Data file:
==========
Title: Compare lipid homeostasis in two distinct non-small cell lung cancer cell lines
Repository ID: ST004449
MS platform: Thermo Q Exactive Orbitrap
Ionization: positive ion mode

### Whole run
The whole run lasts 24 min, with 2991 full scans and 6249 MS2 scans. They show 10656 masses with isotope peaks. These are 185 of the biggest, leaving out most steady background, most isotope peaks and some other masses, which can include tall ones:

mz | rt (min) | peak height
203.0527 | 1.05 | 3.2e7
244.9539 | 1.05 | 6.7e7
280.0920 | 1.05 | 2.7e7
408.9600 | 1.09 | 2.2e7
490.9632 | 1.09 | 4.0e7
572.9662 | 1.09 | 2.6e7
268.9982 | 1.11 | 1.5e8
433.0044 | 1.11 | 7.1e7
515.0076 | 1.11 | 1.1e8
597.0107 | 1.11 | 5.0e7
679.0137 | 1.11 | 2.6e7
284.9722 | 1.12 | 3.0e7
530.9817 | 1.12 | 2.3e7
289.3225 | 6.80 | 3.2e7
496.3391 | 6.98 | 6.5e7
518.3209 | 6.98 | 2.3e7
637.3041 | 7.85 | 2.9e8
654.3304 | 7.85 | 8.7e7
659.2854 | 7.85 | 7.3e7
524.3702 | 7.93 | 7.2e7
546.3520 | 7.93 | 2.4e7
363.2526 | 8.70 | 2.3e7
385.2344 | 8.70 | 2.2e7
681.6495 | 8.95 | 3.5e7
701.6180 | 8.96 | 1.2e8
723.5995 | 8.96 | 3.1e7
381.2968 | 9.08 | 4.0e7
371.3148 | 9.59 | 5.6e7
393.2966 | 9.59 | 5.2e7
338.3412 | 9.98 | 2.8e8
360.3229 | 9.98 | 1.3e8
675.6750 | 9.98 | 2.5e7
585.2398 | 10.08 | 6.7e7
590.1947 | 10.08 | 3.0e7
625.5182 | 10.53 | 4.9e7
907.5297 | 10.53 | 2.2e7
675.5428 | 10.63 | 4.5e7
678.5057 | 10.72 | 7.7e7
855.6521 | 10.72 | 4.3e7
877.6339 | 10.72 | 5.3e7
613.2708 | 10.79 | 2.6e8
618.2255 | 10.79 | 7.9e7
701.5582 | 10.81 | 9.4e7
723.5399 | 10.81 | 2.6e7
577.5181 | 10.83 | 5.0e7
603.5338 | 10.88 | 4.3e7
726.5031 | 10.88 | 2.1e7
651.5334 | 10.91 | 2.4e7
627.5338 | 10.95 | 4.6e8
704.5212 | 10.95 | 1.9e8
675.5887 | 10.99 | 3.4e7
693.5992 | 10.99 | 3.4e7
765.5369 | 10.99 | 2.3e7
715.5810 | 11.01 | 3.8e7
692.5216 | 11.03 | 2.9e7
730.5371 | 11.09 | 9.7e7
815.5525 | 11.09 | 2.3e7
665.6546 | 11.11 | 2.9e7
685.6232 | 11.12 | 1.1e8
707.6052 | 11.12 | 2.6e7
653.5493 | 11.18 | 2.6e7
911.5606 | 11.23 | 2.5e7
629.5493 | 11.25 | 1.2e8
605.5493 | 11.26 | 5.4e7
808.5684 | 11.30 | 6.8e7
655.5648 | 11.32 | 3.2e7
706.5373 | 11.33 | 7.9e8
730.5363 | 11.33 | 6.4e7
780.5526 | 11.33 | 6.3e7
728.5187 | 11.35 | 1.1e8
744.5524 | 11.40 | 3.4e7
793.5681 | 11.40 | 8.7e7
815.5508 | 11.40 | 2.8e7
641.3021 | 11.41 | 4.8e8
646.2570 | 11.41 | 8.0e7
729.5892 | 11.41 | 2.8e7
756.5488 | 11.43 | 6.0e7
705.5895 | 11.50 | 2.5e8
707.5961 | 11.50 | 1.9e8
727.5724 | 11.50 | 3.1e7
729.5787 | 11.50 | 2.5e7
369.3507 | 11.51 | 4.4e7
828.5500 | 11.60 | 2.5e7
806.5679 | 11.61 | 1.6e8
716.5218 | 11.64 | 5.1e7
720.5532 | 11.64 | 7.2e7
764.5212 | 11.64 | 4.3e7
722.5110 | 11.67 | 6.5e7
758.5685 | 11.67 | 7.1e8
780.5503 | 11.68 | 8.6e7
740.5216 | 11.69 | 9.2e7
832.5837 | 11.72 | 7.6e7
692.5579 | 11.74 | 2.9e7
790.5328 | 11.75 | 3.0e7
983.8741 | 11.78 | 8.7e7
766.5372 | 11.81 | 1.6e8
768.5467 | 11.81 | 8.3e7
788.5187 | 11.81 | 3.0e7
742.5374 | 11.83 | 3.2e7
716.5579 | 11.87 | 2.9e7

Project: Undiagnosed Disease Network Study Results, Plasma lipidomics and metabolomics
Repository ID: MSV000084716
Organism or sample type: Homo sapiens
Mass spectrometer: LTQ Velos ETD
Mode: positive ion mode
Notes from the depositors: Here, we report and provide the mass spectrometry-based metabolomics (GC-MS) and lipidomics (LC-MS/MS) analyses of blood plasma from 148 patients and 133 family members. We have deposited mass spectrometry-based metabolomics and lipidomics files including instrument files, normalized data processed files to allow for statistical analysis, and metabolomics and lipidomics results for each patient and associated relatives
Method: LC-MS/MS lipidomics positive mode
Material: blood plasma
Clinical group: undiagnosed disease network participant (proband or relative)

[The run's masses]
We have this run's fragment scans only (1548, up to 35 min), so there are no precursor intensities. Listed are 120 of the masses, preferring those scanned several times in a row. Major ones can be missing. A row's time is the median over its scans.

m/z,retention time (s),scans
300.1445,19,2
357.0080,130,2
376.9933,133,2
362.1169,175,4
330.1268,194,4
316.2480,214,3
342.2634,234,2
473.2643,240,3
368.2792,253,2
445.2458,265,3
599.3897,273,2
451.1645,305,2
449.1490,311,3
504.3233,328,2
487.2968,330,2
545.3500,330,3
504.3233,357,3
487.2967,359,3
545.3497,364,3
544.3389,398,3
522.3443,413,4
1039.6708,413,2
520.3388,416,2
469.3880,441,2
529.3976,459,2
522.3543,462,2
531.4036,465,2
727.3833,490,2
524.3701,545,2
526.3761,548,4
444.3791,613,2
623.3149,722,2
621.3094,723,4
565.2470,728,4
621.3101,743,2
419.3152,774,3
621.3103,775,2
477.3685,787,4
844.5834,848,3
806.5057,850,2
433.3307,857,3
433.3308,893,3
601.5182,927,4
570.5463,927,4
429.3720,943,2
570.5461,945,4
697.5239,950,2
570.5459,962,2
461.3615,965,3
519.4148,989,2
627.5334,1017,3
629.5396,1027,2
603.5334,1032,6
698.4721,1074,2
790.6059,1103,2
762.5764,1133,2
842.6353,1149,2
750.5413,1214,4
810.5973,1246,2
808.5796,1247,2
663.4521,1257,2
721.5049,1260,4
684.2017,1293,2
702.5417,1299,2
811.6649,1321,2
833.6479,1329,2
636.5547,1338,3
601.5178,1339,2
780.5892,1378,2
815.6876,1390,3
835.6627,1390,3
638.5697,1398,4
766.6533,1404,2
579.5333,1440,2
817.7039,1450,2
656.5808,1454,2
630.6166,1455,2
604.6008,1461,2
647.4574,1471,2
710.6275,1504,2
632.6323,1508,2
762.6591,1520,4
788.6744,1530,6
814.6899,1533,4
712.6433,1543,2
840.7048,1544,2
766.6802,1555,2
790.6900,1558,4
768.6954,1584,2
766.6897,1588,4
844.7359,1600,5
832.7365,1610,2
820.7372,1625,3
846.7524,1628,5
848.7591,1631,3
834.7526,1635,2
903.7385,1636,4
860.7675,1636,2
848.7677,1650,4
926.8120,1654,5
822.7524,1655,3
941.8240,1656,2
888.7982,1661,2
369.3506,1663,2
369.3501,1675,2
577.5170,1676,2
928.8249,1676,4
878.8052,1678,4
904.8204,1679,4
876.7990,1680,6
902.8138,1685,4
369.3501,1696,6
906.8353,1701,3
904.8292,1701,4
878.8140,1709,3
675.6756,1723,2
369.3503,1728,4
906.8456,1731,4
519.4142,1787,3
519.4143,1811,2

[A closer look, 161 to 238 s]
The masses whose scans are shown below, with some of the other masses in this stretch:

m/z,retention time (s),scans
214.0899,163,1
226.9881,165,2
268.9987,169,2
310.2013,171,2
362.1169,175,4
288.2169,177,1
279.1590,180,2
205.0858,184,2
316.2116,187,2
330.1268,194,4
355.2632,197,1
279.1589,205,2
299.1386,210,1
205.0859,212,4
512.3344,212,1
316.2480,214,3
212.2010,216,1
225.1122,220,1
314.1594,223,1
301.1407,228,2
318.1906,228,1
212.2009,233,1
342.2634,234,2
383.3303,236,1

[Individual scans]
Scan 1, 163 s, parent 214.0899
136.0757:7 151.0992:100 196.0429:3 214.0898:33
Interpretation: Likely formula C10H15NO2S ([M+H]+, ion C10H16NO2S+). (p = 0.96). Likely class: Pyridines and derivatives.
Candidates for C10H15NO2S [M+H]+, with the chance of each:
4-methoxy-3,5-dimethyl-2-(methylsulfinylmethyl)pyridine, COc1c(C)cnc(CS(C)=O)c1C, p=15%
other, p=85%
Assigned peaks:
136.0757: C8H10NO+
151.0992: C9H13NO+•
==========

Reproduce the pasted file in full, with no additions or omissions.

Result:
Title: Compare lipid homeostasis in two distinct non-small cell lung cancer cell lines
Repository ID: ST004449
MS platform: Thermo Q Exactive Orbitrap
Ionization: positive ion mode

### Whole run
The whole run lasts 24 min, with 2991 full scans and 6249 MS2 scans. They show 10656 masses with isotope peaks. These are 185 of the biggest, leaving out most steady background, most isotope peaks and some other masses, which can include tall ones:

mz | rt (min) | peak height
203.0527 | 1.05 | 3.2e7
244.9539 | 1.05 | 6.7e7
280.0920 | 1.05 | 2.7e7
408.9600 | 1.09 | 2.2e7
490.9632 | 1.09 | 4.0e7
572.9662 | 1.09 | 2.6e7
268.9982 | 1.11 | 1.5e8
433.0044 | 1.11 | 7.1e7
515.0076 | 1.11 | 1.1e8
597.0107 | 1.11 | 5.0e7
679.0137 | 1.11 | 2.6e7
284.9722 | 1.12 | 3.0e7
530.9817 | 1.12 | 2.3e7
289.3225 | 6.80 | 3.2e7
496.3391 | 6.98 | 6.5e7
518.3209 | 6.98 | 2.3e7
637.3041 | 7.85 | 2.9e8
654.3304 | 7.85 | 8.7e7
659.2854 | 7.85 | 7.3e7
524.3702 | 7.93 | 7.2e7
546.3520 | 7.93 | 2.4e7
363.2526 | 8.70 | 2.3e7
385.2344 | 8.70 | 2.2e7
681.6495 | 8.95 | 3.5e7
701.6180 | 8.96 | 1.2e8
723.5995 | 8.96 | 3.1e7
381.2968 | 9.08 | 4.0e7
371.3148 | 9.59 | 5.6e7
393.2966 | 9.59 | 5.2e7
338.3412 | 9.98 | 2.8e8
360.3229 | 9.98 | 1.3e8
675.6750 | 9.98 | 2.5e7
585.2398 | 10.08 | 6.7e7
590.1947 | 10.08 | 3.0e7
625.5182 | 10.53 | 4.9e7
907.5297 | 10.53 | 2.2e7
675.5428 | 10.63 | 4.5e7
678.5057 | 10.72 | 7.7e7
855.6521 | 10.72 | 4.3e7
877.6339 | 10.72 | 5.3e7
613.2708 | 10.79 | 2.6e8
618.2255 | 10.79 | 7.9e7
701.5582 | 10.81 | 9.4e7
723.5399 | 10.81 | 2.6e7
577.5181 | 10.83 | 5.0e7
603.5338 | 10.88 | 4.3e7
726.5031 | 10.88 | 2.1e7
651.5334 | 10.91 | 2.4e7
627.5338 | 10.95 | 4.6e8
704.5212 | 10.95 | 1.9e8
675.5887 | 10.99 | 3.4e7
693.5992 | 10.99 | 3.4e7
765.5369 | 10.99 | 2.3e7
715.5810 | 11.01 | 3.8e7
692.5216 | 11.03 | 2.9e7
730.5371 | 11.09 | 9.7e7
815.5525 | 11.09 | 2.3e7
665.6546 | 11.11 | 2.9e7
685.6232 | 11.12 | 1.1e8
707.6052 | 11.12 | 2.6e7
653.5493 | 11.18 | 2.6e7
911.5606 | 11.23 | 2.5e7
629.5493 | 11.25 | 1.2e8
605.5493 | 11.26 | 5.4e7
808.5684 | 11.30 | 6.8e7
655.5648 | 11.32 | 3.2e7
706.5373 | 11.33 | 7.9e8
730.5363 | 11.33 | 6.4e7
780.5526 | 11.33 | 6.3e7
728.5187 | 11.35 | 1.1e8
744.5524 | 11.40 | 3.4e7
793.5681 | 11.40 | 8.7e7
815.5508 | 11.40 | 2.8e7
641.3021 | 11.41 | 4.8e8
646.2570 | 11.41 | 8.0e7
729.5892 | 11.41 | 2.8e7
756.5488 | 11.43 | 6.0e7
705.5895 | 11.50 | 2.5e8
707.5961 | 11.50 | 1.9e8
727.5724 | 11.50 | 3.1e7
729.5787 | 11.50 | 2.5e7
369.3507 | 11.51 | 4.4e7
828.5500 | 11.60 | 2.5e7
806.5679 | 11.61 | 1.6e8
716.5218 | 11.64 | 5.1e7
720.5532 | 11.64 | 7.2e7
764.5212 | 11.64 | 4.3e7
722.5110 | 11.67 | 6.5e7
758.5685 | 11.67 | 7.1e8
780.5503 | 11.68 | 8.6e7
740.5216 | 11.69 | 9.2e7
832.5837 | 11.72 | 7.6e7
692.5579 | 11.74 | 2.9e7
790.5328 | 11.75 | 3.0e7
983.8741 | 11.78 | 8.7e7
766.5372 | 11.81 | 1.6e8
768.5467 | 11.81 | 8.3e7
788.5187 | 11.81 | 3.0e7
742.5374 | 11.83 | 3.2e7
716.5579 | 11.87 | 2.9e7

Project: Undiagnosed Disease Network Study Results, Plasma lipidomics and metabolomics
Repository ID: MSV000084716
Organism or sample type: Homo sapiens
Mass spectrometer: LTQ Velos ETD
Mode: positive ion mode
Notes from the depositors: Here, we report and provide the mass spectrometry-based metabolomics (GC-MS) and lipidomics (LC-MS/MS) analyses of blood plasma from 148 patients and 133 family members. We have deposited mass spectrometry-based metabolomics and lipidomics files including instrument files, normalized data processed files to allow for statistical analysis, and metabolomics and lipidomics results for each patient and associated relatives
Method: LC-MS/MS lipidomics positive mode
Material: blood plasma
Clinical group: undiagnosed disease network participant (proband or relative)

[The run's masses]
We have this run's fragment scans only (1548, up to 35 min), so there are no precursor intensities. Listed are 120 of the masses, preferring those scanned several times in a row. Major ones can be missing. A row's time is the median over its scans.

m/z,retention time (s),scans
300.1445,19,2
357.0080,130,2
376.9933,133,2
362.1169,175,4
330.1268,194,4
316.2480,214,3
342.2634,234,2
473.2643,240,3
368.2792,253,2
445.2458,265,3
599.3897,273,2
451.1645,305,2
449.1490,311,3
504.3233,328,2
487.2968,330,2
545.3500,330,3
504.3233,357,3
487.2967,359,3
545.3497,364,3
544.3389,398,3
522.3443,413,4
1039.6708,413,2
520.3388,416,2
469.3880,441,2
529.3976,459,2
522.3543,462,2
531.4036,465,2
727.3833,490,2
524.3701,545,2
526.3761,548,4
444.3791,613,2
623.3149,722,2
621.3094,723,4
565.2470,728,4
621.3101,743,2
419.3152,774,3
621.3103,775,2
477.3685,787,4
844.5834,848,3
806.5057,850,2
433.3307,857,3
433.3308,893,3
601.5182,927,4
570.5463,927,4
429.3720,943,2
570.5461,945,4
697.5239,950,2
570.5459,962,2
461.3615,965,3
519.4148,989,2
627.5334,1017,3
629.5396,1027,2
603.5334,1032,6
698.4721,1074,2
790.6059,1103,2
762.5764,1133,2
842.6353,1149,2
750.5413,1214,4
810.5973,1246,2
808.5796,1247,2
663.4521,1257,2
721.5049,1260,4
684.2017,1293,2
702.5417,1299,2
811.6649,1321,2
833.6479,1329,2
636.5547,1338,3
601.5178,1339,2
780.5892,1378,2
815.6876,1390,3
835.6627,1390,3
638.5697,1398,4
766.6533,1404,2
579.5333,1440,2
817.7039,1450,2
656.5808,1454,2
630.6166,1455,2
604.6008,1461,2
647.4574,1471,2
710.6275,1504,2
632.6323,1508,2
762.6591,1520,4
788.6744,1530,6
814.6899,1533,4
712.6433,1543,2
840.7048,1544,2
766.6802,1555,2
790.6900,1558,4
768.6954,1584,2
766.6897,1588,4
844.7359,1600,5
832.7365,1610,2
820.7372,1625,3
846.7524,1628,5
848.7591,1631,3
834.7526,1635,2
903.7385,1636,4
860.7675,1636,2
848.7677,1650,4
926.8120,1654,5
822.7524,1655,3
941.8240,1656,2
888.7982,1661,2
369.3506,1663,2
369.3501,1675,2
577.5170,1676,2
928.8249,1676,4
878.8052,1678,4
904.8204,1679,4
876.7990,1680,6
902.8138,1685,4
369.3501,1696,6
906.8353,1701,3
904.8292,1701,4
878.8140,1709,3
675.6756,1723,2
369.3503,1728,4
906.8456,1731,4
519.4142,1787,3
519.4143,1811,2

[A closer look, 161 to 238 s]
The masses whose scans are shown below, with some of the other masses in this stretch:

m/z,retention time (s),scans
214.0899,163,1
226.9881,165,2
268.9987,169,2
310.2013,171,2
362.1169,175,4
288.2169,177,1
279.1590,180,2
205.0858,184,2
316.2116,187,2
330.1268,194,4
355.2632,197,1
279.1589,205,2
299.1386,210,1
205.0859,212,4
512.3344,212,1
316.2480,214,3
212.2010,216,1
225.1122,220,1
314.1594,223,1
301.1407,228,2
318.1906,228,1
212.2009,233,1
342.2634,234,2
383.3303,236,1

[Individual scans]
Scan 1, 163 s, parent 214.0899
136.0757:7 151.0992:100 196.0429:3 214.0898:33
Interpretation: Likely formula C10H15NO2S ([M+H]+, ion C10H16NO2S+). (p = 0.96). Likely class: Pyridines and derivatives.
Candidates for C10H15NO2S [M+H]+, with the chance of each:
4-methoxy-3,5-dimethyl-2-(methylsulfinylmethyl)pyridine, COc1c(C)cnc(CS(C)=O)c1C, p=15%
other, p=85%
Assigned peaks:
136.0757: C8H10NO+
151.0992: C9H13NO+•